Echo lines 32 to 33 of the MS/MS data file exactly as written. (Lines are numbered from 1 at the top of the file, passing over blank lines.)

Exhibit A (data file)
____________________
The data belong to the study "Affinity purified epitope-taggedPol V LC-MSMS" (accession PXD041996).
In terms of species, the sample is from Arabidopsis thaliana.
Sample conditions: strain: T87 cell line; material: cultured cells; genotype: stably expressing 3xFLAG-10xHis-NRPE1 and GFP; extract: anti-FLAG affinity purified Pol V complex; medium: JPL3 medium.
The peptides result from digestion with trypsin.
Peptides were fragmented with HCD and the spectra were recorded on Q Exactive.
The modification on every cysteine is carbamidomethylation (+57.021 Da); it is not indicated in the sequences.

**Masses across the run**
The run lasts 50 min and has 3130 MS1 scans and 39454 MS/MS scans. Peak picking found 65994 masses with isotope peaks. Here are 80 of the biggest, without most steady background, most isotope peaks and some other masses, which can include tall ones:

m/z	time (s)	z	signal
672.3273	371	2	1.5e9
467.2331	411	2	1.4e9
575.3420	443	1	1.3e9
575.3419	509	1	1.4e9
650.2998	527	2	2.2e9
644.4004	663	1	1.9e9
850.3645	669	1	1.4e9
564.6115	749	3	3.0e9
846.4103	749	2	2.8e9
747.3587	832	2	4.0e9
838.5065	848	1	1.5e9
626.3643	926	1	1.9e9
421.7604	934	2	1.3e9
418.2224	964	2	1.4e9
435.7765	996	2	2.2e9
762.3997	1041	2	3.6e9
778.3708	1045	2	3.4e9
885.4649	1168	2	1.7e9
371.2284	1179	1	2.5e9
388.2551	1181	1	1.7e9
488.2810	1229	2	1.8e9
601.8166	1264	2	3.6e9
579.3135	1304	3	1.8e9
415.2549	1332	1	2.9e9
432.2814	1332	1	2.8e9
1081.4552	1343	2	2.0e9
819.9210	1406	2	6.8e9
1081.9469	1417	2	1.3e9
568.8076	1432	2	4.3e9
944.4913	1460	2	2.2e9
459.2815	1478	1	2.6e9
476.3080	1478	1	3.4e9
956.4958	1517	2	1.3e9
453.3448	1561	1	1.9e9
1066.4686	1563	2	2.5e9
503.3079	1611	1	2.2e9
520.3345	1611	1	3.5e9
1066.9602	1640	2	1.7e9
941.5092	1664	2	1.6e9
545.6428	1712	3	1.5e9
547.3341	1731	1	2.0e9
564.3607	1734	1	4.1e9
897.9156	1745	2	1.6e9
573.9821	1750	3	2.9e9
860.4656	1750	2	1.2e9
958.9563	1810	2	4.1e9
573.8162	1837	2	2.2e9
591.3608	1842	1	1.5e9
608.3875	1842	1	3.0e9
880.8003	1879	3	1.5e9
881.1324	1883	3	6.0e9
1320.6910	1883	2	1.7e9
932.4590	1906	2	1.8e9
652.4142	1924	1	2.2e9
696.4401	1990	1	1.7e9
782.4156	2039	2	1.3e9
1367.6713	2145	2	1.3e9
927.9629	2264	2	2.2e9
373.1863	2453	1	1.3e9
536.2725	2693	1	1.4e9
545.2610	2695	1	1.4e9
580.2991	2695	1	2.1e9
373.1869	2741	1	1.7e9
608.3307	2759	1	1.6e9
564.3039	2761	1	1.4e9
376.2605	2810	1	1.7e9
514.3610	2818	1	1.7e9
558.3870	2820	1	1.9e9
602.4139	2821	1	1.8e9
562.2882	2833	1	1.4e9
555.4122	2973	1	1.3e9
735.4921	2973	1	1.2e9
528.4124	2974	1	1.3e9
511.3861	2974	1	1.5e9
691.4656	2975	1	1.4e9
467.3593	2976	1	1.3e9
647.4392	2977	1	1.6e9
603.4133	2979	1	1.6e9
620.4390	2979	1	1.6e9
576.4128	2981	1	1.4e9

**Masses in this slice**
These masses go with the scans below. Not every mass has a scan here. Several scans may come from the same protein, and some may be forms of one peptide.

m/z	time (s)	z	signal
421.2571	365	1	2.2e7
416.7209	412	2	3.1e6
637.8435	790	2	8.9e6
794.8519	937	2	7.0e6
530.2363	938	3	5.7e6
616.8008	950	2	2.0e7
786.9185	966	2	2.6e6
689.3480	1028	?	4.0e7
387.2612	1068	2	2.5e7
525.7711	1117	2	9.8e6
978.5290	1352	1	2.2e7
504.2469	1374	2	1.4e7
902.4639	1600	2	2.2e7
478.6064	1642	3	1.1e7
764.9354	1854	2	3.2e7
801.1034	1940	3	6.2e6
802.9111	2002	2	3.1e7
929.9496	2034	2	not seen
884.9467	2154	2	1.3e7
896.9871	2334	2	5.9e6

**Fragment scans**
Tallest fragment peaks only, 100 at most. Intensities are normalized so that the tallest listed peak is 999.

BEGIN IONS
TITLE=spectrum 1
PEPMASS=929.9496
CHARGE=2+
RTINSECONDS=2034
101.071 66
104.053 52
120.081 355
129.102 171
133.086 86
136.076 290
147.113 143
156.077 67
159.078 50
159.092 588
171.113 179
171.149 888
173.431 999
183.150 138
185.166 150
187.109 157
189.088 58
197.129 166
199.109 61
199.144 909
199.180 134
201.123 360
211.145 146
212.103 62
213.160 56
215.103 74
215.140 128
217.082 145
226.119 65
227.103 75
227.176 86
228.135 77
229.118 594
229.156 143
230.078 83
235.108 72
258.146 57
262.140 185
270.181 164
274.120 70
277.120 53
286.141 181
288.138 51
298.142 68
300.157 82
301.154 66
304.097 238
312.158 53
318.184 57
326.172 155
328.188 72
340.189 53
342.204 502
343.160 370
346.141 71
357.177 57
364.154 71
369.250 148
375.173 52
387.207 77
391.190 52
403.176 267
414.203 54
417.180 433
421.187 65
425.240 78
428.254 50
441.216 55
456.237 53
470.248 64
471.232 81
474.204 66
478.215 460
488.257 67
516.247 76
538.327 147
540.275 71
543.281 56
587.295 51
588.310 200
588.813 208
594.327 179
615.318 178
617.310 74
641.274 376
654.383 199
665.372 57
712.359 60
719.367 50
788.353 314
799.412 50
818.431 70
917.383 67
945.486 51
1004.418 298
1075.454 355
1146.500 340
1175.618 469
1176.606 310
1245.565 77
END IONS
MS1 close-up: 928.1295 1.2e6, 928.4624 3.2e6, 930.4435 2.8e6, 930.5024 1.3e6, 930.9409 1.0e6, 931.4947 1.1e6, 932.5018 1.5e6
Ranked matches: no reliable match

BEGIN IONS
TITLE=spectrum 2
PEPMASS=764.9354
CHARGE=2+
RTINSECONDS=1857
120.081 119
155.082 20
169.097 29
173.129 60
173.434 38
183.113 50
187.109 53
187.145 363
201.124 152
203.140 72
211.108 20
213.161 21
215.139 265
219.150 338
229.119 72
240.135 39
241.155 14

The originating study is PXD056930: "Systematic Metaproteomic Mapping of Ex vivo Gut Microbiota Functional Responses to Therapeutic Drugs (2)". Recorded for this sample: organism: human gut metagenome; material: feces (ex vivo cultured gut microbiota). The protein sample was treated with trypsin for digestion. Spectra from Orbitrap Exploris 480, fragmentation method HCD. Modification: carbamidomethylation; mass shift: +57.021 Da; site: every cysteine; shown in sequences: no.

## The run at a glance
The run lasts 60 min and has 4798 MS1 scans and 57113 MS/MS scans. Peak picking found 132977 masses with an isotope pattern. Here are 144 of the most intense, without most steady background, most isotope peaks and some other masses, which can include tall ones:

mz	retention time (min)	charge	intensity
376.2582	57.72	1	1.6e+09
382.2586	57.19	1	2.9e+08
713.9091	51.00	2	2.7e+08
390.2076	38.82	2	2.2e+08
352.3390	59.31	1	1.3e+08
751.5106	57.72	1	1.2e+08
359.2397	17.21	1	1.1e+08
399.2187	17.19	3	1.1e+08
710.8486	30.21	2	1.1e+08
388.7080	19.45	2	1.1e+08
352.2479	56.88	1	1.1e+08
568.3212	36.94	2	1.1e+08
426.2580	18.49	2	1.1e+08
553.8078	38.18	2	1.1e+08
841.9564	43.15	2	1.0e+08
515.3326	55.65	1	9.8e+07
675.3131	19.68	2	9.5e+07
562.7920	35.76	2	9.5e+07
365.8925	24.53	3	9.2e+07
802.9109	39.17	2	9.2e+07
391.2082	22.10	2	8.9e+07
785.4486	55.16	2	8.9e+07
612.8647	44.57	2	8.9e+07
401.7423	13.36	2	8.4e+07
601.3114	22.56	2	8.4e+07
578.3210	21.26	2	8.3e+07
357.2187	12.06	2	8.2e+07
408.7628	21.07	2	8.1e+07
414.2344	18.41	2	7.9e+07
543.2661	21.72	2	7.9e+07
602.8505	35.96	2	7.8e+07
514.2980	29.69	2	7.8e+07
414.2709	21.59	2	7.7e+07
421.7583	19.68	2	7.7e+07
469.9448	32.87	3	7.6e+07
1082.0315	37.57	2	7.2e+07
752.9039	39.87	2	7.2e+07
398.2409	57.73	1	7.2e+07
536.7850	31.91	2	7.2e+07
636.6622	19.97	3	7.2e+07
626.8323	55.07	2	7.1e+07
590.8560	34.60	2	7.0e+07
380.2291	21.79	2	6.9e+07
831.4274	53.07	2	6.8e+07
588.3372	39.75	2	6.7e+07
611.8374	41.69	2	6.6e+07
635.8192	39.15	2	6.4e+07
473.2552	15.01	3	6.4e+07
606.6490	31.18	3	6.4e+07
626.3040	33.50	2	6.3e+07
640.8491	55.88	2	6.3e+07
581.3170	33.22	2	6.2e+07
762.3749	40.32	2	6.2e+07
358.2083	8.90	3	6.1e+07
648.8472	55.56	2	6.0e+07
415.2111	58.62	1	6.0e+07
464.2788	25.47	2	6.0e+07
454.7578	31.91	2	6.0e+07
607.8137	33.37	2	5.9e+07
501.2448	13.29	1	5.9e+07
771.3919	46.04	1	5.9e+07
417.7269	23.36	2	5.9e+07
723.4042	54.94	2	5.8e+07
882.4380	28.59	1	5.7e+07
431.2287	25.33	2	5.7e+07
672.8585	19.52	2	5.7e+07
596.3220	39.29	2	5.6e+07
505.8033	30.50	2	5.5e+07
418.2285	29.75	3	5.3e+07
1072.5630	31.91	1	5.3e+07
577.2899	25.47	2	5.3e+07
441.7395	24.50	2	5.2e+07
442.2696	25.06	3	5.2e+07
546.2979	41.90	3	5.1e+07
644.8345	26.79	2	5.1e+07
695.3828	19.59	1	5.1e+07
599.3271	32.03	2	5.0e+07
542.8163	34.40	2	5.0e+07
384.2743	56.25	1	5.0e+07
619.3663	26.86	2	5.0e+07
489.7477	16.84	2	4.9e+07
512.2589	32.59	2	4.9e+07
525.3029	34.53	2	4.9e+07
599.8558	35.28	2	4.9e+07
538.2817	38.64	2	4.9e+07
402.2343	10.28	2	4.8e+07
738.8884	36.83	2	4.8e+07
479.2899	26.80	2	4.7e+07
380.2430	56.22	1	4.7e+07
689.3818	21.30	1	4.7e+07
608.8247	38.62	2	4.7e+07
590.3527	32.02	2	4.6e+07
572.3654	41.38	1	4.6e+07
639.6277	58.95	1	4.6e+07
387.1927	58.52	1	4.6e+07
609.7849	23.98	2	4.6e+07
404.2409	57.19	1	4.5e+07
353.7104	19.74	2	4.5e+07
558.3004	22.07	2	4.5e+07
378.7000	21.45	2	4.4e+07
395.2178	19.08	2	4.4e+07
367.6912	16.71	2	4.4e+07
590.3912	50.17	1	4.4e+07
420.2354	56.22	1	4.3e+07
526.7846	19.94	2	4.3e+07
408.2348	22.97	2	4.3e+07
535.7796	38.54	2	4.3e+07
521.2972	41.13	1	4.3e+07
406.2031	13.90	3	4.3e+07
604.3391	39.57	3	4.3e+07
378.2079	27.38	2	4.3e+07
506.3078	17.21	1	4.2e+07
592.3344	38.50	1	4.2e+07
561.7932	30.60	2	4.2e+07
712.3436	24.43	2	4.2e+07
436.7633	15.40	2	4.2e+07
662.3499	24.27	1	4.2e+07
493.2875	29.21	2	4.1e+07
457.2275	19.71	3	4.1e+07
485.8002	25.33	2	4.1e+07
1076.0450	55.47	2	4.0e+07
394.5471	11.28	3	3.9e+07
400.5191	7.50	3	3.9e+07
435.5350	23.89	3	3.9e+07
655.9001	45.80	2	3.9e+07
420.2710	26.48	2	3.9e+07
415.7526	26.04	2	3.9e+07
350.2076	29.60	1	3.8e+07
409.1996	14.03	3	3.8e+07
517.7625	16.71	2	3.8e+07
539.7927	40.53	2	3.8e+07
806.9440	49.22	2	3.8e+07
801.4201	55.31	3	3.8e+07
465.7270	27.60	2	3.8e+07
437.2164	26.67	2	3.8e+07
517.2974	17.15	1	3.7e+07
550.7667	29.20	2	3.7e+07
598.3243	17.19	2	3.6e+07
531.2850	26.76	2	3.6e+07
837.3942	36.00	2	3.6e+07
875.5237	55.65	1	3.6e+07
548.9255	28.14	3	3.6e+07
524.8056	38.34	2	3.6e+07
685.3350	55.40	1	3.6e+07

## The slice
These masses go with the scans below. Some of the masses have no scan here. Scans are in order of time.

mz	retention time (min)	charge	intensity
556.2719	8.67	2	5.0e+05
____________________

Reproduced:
579.3135	1304	3	1.8e9
415.2549	1332	1	2.9e9